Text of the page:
After trekking for a month across east Africa, two Somali women wait with their children on July 21 to be registered in the Dadaab refugee camp in northeastern Kenya. Tens of thousands of newly arrived Somalis have swelled the population of what was already the world's largest refugee camp. Photo: Paul Jeffrey/ACT Alliance.
The Peace Forum, which runs from Oct. 28 to Oct. 30, commemorates the unanimous adoption of UNSCR 1325 on Women, Peace and Security, along with six follow-up resolutions. The forum is organized by the Global Network of Women Peacebuilders (GNWP) and co-hosted by GNWP and the International Peace Bureau, United Methodist Women, World Council of Churches, WILPF Peacewomen, the National Council of Negro Women and Baha'i International Community.
WACC’s Sarah Macharia, program manager for gender and communication, will present a workshop Oct. 30 on “How do Women Make the News on Peace and Security?” The topic builds on the work of the Global Media Monitoring Project, which every five years analyzes gender bias in the world’s media. The latest GMMP was in 2015.
In addition, WACC is supporting the participation of Abida Pehlic, who is representing Association Novi Put, a not-for profit organization that works on gender equality, violence and human trafficking in Bosnia and Herzegovina (BiH).
Association Novi Put has received funding support from WACC for gender equality-related projects and serves as the national coordinating organization of the GMMP in BiH. This year, Association Novi Put implemented gender-focussed media monitoring in BiH for a project funded by U.N. Women and globally coordinated by WACC in preparation for the 15th anniversary of UNSCR 1325.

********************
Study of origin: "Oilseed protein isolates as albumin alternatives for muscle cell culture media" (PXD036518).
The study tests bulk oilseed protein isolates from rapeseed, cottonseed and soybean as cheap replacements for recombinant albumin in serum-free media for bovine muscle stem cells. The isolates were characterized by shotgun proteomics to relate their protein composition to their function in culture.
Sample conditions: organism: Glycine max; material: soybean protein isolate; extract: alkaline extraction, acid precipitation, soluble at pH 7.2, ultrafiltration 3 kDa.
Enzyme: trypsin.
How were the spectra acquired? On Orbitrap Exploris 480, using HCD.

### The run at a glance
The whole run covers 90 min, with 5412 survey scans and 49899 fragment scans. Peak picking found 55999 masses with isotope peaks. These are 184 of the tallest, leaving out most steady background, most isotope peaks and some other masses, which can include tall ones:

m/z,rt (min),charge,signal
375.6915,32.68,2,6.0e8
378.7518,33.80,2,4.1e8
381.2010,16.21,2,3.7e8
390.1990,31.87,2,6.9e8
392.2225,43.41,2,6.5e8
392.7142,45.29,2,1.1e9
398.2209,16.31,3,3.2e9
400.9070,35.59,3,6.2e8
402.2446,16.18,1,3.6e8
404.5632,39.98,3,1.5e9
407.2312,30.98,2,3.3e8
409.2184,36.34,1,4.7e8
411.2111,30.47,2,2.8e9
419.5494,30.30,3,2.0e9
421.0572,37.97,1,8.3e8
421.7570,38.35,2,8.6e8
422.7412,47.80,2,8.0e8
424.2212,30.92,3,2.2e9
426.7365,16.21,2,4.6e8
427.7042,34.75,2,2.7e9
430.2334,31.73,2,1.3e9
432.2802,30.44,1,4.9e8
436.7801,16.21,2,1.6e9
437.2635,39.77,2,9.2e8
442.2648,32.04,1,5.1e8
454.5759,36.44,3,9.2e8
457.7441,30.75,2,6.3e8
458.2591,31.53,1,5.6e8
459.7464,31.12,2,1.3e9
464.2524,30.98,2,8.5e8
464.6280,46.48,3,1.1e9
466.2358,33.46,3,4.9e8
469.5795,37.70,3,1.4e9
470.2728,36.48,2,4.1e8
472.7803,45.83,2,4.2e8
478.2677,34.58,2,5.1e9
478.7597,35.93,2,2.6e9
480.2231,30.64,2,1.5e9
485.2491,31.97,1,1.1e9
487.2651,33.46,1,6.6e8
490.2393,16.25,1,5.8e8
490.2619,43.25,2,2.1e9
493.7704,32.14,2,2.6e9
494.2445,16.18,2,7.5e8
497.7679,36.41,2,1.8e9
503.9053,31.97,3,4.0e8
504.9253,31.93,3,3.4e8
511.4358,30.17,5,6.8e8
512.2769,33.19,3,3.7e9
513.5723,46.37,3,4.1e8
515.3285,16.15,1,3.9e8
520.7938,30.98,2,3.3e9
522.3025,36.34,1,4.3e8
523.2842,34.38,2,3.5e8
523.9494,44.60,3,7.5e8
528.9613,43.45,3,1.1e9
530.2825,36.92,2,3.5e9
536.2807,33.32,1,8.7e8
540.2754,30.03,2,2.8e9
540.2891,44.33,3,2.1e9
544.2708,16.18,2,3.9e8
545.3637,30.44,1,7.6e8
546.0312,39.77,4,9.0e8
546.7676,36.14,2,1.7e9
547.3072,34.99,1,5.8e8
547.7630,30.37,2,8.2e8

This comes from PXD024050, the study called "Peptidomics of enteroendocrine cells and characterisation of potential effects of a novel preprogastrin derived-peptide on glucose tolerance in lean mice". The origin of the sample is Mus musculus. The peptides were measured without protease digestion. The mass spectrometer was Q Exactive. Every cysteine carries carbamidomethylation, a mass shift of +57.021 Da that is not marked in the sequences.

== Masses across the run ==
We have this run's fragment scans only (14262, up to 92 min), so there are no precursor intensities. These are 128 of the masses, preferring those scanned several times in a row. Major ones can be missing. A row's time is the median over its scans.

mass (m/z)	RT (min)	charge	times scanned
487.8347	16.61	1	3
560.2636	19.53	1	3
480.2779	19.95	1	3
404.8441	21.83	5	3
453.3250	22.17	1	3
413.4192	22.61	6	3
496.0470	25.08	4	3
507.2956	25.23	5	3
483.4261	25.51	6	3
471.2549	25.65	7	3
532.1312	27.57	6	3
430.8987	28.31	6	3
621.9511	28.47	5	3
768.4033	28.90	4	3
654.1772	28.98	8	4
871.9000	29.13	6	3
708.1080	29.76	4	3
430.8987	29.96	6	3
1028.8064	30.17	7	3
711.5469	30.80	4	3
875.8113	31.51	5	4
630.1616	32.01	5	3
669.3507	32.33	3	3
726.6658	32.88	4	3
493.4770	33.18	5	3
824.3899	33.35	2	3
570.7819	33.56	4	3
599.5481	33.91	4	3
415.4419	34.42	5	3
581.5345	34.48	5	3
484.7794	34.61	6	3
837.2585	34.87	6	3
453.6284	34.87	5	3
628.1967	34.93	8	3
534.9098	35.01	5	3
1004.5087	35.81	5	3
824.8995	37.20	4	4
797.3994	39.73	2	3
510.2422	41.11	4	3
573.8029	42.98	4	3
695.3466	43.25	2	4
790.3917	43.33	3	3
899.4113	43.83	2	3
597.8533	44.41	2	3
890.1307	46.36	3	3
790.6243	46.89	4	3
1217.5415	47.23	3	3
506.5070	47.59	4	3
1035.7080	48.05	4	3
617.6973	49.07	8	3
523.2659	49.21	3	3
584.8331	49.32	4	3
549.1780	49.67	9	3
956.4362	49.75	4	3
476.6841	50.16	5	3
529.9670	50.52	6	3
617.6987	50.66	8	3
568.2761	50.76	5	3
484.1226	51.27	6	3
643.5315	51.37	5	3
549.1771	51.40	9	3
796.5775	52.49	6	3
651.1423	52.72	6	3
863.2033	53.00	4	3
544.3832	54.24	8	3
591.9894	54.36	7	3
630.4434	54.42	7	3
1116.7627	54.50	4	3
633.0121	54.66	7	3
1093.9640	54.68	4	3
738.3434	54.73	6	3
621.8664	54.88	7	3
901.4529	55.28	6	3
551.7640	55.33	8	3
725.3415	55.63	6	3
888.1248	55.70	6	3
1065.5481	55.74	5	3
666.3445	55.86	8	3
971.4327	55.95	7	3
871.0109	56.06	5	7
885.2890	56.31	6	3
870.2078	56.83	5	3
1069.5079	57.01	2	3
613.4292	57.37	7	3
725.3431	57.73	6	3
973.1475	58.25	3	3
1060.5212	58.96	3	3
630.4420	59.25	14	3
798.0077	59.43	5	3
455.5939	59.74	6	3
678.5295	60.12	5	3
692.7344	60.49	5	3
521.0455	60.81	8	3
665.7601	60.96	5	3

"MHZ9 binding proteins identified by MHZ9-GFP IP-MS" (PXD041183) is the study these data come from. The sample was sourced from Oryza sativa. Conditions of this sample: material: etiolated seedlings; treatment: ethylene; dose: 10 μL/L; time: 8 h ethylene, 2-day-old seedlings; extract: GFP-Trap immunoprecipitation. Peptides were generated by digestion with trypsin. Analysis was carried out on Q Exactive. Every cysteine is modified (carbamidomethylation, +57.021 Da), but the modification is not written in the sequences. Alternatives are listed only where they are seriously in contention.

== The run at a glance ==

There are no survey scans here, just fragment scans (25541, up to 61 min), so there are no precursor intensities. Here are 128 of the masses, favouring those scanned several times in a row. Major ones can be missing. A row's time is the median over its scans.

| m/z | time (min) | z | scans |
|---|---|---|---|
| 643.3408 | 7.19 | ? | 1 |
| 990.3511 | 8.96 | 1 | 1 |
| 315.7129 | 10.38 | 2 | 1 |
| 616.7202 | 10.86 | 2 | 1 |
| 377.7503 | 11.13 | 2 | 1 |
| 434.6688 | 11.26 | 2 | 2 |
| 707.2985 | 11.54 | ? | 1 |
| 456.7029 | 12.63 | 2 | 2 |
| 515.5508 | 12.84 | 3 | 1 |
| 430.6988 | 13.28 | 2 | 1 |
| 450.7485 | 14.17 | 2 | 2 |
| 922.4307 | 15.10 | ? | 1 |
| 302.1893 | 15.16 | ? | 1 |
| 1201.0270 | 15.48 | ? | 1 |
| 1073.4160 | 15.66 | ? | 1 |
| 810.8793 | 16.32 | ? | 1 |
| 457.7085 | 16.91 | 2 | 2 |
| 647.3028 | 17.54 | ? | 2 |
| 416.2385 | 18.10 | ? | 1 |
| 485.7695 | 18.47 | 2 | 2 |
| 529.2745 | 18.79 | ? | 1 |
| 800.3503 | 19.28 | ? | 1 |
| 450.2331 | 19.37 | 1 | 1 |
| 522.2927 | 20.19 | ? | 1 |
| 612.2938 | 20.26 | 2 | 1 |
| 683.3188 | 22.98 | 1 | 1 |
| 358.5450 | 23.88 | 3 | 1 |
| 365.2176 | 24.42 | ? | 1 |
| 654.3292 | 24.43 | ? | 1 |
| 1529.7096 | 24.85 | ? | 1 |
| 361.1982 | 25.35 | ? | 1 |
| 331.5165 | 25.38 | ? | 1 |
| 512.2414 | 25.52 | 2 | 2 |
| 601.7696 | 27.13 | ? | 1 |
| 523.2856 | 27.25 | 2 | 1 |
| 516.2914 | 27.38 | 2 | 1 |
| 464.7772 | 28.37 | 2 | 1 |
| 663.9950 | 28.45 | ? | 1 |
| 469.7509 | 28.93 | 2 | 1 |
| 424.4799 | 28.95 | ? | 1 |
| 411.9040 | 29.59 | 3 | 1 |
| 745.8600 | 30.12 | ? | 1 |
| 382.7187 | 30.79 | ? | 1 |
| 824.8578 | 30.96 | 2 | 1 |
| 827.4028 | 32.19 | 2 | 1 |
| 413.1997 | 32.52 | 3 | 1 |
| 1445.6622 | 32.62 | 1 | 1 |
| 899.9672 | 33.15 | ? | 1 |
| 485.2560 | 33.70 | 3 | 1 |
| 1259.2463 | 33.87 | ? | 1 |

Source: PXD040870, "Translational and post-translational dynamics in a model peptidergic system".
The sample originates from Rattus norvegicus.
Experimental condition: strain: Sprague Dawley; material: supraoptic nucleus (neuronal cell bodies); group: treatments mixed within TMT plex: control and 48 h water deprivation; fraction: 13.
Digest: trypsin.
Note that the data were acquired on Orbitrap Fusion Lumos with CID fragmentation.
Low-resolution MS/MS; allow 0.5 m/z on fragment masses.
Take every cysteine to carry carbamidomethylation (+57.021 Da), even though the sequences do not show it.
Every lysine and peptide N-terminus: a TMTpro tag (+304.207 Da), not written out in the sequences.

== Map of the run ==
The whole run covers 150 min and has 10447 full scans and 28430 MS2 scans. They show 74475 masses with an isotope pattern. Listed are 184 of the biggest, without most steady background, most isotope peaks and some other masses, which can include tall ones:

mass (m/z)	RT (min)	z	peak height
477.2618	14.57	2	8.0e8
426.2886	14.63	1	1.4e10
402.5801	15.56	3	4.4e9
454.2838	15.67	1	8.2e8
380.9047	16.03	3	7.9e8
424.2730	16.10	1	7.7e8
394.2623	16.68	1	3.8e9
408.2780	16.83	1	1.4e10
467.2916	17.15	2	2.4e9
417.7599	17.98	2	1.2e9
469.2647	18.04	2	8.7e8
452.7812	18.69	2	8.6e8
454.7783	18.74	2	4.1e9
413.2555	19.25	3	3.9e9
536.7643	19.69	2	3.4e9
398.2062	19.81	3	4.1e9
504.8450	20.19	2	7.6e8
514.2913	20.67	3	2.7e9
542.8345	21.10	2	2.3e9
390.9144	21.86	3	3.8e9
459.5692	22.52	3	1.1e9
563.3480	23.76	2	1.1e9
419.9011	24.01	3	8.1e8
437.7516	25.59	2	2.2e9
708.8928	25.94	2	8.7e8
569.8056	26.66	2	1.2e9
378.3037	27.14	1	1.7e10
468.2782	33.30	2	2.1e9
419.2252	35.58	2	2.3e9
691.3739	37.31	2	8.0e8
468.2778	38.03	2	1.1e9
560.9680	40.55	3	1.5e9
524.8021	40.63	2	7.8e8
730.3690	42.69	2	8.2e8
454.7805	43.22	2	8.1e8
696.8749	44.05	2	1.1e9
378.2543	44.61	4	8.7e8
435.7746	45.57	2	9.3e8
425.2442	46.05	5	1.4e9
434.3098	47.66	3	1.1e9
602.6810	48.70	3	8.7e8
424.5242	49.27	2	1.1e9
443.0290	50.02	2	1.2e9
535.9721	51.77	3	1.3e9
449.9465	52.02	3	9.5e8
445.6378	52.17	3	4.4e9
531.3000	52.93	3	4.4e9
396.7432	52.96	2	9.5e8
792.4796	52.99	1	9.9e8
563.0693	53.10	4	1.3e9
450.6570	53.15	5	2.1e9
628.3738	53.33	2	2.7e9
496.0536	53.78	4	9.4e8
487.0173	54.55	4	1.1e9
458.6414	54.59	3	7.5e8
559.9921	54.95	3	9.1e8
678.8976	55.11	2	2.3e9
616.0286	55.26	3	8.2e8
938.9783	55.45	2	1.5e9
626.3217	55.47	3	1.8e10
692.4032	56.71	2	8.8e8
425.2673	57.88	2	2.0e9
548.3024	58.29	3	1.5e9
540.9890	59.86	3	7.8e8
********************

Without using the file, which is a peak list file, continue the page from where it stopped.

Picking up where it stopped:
UNSCR 1325 was a resolution by which the U.N. Security Council acknowledged “the changing nature of warfare, in which civilians are increasingly targeted, and women continue to be excluded from participation in peace processes. UNSCR 1325 addresses not only the inordinate impact of war on women, but also the pivotal role women should and do play in conflict management, conflict resolution, and sustainable peace,” according to an analysis by the United States Institute of Peace.
The Peace Forum, while celebrating the resolution, also means that “we must effectively move from commitment to implementation,” according to a statement by GNWP.
“We have invited civil society to come together … to commemorate achievements and to strategize on strengthening and mobilizing women and men for effective implementation of the Women, Peace and Security agenda,” said GNWP.
The Peace Forum’s opening panel on Oct. 28, Men on the Stand, will discuss men’s roles in the implementation of UNSCR 1325 and its supporting resolutions. It will examine how to ensure men’s full participation in peacebuilding and decision-making at all levels, how men and women can work together in preventing violent conflicts and identify ways in which men can help promote and protect women and girls’ rights, according to the panel description.
Harriett Jane Olson, CEO and General Secretary of United Methodist Women, will give the opening address. The moderator is Cora Weiss, U.N. representative and former president, International Peace
Bureau. Participants include Phumzile Mlambo-Ngcuka, Executive Director of U.N. Women, Representing the Secretary-General; María Emma Mejía Vélez, Ambassador, Permanent Representative of Colombia to the United Nations; and Ann-Sofie Stude, Ambassador, Women, Peace and Security, Ministry of Foreign Affairs of Finland. Closing remarks will be given by Ambassador Anwarul K. Chowdhury, Former Under-Secretary-General and High Representative of the U.N. and the initiator of UNSCR 1325.
Panel topics during the Peace Forum include: “Women Countering Violent Extremism,” “Peace IS the Path: Dialoguing Between the Women of Ukraine and of the Russian Federation,” “Theater for Women’s Rights and Peace Building” and “On the Frontlines Against Militarism and Extremism.”